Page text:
The problem for me was that I was always comparing myself to these people, and in many cases they were people who didn’t even play a significant role in my daily or personal life anymore.
And yet I would become emotional inside, reading about their latest joy, triumph, or romantic relationship, and I would either feel bad about myself and my position in comparison to their own -– or I would feel “satisfied” that I wasn’t in their shoes. I observed my thoughts during these times and realized I was jealous and judgmental of others.
Now, to a certain degree, comparing ourselves to people in the world around us is human nature.
But when it became an intense, daily (usually multiple times a day) experience for me on Facebook, I understood that it wasn’t healthy. Even as I started to realize that my behavior wasn’t healthy and that I didn’t feel good, I told myself that “everyone is on Facebook, everyone does this,” (not true – there are plenty of people who are not on Facebook, as I have found in the three years since deleting my account).
Occasionally, I would find myself gleaning something positive from Facebook, such as inspiration from another person, or a tid-bit of information that I found useful.
But on the whole, I would sign off and feel inadequate.
I remember having several poignant conversations with friends, mentors, and family about my desire to leave Facebook. I thought hard about what it would mean to erase my 1000+ contacts or “friends” I had on Facebook. I also didn’t want to let go of the thrill of posting my own pictures online, hoping that people were impressed with me, and checking how many “likes” I had gotten.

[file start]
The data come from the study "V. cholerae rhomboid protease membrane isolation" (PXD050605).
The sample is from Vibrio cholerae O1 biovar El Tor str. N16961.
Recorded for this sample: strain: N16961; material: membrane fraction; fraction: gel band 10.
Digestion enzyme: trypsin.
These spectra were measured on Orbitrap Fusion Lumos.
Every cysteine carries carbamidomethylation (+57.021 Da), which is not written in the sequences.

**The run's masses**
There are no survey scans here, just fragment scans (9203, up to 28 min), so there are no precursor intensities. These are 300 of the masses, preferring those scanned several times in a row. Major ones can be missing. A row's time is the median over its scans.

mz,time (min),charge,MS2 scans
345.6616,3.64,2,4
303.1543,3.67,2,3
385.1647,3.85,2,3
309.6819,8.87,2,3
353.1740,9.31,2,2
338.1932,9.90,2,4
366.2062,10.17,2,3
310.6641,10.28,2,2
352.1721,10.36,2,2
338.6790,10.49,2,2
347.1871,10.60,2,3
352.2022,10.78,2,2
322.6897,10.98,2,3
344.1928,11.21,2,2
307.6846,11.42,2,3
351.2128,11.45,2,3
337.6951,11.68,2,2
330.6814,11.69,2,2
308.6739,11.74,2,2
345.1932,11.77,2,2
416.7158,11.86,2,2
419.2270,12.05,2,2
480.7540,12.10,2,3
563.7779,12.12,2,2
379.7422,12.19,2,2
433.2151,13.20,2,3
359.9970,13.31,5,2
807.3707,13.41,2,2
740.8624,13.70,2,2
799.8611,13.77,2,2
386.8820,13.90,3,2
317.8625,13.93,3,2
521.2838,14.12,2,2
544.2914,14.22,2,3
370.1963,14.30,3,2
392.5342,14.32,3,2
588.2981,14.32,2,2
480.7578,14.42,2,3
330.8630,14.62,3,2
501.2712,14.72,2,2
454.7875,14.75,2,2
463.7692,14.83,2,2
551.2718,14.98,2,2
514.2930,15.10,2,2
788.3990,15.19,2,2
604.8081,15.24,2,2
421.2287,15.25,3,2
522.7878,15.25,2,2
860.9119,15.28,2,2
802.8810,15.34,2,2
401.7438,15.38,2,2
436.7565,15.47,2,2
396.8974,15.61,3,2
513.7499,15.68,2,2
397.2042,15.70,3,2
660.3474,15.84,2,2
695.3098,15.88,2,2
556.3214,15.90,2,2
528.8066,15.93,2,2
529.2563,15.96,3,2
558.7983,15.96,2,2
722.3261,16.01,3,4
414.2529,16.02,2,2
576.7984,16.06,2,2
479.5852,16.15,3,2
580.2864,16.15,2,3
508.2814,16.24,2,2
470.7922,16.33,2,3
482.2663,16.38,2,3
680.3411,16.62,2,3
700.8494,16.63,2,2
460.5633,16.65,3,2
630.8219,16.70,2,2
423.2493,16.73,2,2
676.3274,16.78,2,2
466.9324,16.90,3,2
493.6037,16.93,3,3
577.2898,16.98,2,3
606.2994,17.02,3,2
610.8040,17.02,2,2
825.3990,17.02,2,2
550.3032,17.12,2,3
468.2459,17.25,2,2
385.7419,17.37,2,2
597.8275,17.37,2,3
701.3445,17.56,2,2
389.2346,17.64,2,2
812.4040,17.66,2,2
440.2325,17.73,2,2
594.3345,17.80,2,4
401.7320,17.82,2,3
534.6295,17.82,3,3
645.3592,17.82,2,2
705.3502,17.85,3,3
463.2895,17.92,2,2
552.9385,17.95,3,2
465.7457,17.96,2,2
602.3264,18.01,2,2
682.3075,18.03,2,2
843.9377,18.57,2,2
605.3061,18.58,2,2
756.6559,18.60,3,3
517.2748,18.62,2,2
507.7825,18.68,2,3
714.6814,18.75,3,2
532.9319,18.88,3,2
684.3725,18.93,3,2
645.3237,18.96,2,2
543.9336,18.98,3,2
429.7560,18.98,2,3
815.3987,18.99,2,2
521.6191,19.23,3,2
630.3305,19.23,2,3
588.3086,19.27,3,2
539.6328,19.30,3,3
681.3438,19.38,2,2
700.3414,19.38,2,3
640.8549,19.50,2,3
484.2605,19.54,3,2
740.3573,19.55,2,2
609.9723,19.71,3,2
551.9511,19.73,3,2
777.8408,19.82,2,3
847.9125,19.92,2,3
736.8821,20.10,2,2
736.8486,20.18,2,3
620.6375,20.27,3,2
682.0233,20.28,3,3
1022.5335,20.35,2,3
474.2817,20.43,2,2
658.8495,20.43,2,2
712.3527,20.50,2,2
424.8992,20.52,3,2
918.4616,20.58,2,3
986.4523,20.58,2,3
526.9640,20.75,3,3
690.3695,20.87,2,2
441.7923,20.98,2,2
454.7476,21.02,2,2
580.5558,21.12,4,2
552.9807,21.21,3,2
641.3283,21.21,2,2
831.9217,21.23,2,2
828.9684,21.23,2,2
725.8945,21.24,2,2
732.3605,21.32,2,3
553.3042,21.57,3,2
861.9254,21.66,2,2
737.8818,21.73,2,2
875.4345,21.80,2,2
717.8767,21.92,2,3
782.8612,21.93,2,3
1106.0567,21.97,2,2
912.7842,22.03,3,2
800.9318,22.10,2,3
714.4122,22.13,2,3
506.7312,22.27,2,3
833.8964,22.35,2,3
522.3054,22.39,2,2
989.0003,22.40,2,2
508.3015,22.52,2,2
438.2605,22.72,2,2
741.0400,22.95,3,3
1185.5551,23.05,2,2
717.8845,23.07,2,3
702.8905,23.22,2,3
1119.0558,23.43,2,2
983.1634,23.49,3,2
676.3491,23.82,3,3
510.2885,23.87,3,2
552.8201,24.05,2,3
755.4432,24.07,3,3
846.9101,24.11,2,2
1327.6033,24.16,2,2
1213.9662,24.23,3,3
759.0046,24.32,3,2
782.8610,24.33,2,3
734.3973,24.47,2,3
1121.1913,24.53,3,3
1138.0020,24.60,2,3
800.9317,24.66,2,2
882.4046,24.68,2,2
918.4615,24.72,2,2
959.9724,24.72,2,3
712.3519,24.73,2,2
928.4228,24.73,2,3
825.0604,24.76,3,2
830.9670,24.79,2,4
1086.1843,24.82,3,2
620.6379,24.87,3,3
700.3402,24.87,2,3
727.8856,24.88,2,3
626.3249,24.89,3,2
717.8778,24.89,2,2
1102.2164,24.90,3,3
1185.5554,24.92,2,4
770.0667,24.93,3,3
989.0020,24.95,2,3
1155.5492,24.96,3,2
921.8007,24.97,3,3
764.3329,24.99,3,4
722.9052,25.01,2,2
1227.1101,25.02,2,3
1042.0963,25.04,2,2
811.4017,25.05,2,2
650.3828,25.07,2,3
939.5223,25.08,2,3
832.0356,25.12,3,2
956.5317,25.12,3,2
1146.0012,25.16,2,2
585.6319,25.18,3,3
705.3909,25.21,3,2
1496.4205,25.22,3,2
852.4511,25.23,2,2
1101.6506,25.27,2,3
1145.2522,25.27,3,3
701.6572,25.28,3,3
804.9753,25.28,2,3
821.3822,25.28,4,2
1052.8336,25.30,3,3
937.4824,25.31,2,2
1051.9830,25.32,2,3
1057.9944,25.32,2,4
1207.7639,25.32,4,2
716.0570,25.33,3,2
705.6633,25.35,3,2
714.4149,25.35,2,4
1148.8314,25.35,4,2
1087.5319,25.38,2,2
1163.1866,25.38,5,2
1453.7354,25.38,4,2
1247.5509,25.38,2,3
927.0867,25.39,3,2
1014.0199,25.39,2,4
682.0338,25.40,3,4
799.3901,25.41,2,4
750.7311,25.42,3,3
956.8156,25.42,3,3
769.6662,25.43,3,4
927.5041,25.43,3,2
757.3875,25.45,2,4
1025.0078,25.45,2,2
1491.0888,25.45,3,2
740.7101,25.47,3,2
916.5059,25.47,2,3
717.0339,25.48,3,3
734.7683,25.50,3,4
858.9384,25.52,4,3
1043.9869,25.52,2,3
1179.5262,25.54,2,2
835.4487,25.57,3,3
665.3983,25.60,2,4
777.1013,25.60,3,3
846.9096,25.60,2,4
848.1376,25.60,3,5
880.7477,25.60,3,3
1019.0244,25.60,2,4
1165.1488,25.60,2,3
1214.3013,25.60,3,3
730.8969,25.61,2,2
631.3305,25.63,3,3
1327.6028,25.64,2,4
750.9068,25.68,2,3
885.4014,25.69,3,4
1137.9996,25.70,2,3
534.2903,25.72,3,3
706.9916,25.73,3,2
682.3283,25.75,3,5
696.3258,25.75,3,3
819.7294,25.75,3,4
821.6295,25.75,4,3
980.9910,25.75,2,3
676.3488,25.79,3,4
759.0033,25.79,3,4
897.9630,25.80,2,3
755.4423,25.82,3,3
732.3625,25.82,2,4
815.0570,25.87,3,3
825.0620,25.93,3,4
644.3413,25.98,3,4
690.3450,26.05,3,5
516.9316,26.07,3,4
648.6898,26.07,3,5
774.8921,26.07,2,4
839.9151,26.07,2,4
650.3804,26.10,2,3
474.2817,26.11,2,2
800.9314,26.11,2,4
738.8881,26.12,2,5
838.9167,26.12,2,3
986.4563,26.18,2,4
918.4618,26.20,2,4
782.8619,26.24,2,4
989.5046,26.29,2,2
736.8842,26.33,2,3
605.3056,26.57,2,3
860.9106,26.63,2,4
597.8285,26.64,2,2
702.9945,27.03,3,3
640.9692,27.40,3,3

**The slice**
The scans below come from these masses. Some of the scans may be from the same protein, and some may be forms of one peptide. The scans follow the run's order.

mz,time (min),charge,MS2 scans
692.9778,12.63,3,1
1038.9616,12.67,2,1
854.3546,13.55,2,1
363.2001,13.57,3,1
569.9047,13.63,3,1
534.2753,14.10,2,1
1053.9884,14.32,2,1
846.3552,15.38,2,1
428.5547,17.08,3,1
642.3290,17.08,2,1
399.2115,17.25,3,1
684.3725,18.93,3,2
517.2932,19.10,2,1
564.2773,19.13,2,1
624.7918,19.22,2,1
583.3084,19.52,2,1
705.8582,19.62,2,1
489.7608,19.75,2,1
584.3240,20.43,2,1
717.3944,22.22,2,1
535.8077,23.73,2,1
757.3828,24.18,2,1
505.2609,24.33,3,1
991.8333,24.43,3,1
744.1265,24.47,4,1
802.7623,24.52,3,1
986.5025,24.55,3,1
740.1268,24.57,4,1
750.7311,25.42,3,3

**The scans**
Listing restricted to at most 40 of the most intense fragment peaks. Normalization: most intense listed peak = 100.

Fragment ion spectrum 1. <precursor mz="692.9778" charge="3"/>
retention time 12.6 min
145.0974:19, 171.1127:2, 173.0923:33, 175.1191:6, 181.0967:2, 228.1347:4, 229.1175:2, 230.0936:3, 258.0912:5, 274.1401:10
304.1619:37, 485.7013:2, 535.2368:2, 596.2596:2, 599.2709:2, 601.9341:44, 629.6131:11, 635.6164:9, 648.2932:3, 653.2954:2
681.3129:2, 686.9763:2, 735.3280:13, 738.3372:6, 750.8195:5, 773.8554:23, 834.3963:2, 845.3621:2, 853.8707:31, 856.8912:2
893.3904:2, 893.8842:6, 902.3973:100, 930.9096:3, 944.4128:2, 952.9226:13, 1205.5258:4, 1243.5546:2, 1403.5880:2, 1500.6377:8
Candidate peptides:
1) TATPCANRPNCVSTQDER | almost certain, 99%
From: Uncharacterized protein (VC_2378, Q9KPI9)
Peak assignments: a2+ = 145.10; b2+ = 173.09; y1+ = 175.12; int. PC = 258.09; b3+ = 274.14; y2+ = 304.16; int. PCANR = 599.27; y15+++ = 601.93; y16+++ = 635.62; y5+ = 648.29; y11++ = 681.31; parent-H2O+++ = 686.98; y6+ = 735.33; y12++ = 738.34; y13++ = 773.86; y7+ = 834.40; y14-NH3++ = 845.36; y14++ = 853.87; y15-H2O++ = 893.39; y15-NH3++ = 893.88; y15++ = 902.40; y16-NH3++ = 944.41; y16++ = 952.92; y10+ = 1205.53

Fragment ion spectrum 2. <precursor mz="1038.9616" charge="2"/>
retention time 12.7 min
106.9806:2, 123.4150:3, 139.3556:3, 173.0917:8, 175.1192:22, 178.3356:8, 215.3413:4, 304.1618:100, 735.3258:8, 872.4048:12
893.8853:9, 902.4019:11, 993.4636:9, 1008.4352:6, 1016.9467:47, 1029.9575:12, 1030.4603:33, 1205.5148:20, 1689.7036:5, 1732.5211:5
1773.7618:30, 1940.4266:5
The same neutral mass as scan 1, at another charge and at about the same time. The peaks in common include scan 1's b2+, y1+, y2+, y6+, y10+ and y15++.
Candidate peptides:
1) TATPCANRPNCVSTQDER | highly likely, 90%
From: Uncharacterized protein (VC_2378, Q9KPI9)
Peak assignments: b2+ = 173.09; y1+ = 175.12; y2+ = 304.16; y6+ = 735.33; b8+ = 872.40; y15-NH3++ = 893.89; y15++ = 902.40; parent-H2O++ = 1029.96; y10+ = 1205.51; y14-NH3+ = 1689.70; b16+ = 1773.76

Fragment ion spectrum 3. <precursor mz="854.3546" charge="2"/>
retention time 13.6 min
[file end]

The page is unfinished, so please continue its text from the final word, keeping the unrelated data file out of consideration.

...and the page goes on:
In the end, I decided it was healthy for me to delete my account. And I was right.
After I deleted my account, I still had a strong desire to sign in and check up on people for about 2 months, since it had become a daily habit. So I replaced Facebook urges with visits to “POPSUGAR” and “US Weekly” online websites as a sort of interim drug as I weaned myself off of Facebook. Celebrity gossip provided a similar, substitute sugar rush. I joined Twitter, which allowed me to post occasional photos, but where my focus was largely on reading news articles, rather than looking people up.
Slowly, I also learned how to do mindful activities when those old urges to sign into Facebook arose.
For example, getting up from my desk for a drink of water, or even taking a walk around the block. Calling a friend. Reading an inspirational page from the book I carried around in my purse. Or staring out the window and taking deep breaths for 2-3 minutes, placing my hands on my thighs and my feet on the ground.
Not being on Facebook has had a profound effect on my daily life, and how I see myself.
I feel more confident and mature.
Releasing “Facebook” allowed me to let go of all the superfluous attachments to people and concepts that I had been holding on to. It allowed me to connect to myself, and ultimately, to God, in a more meaningful, slow, and grounded way. And I felt happier in other areas of my life, too. I wasn’t comparing myself to other people and feeling inadequate on a daily basis. I felt blessed and grateful for what I did have, instead.
Shortly thereafter, I met my future husband and also started practicing yoga on a regular basis.
Some wonderful life changes were thus able to manifest in my life once I cut out the excess rubbish.
…to read more of Kristen’s writing visit The Huffington Post.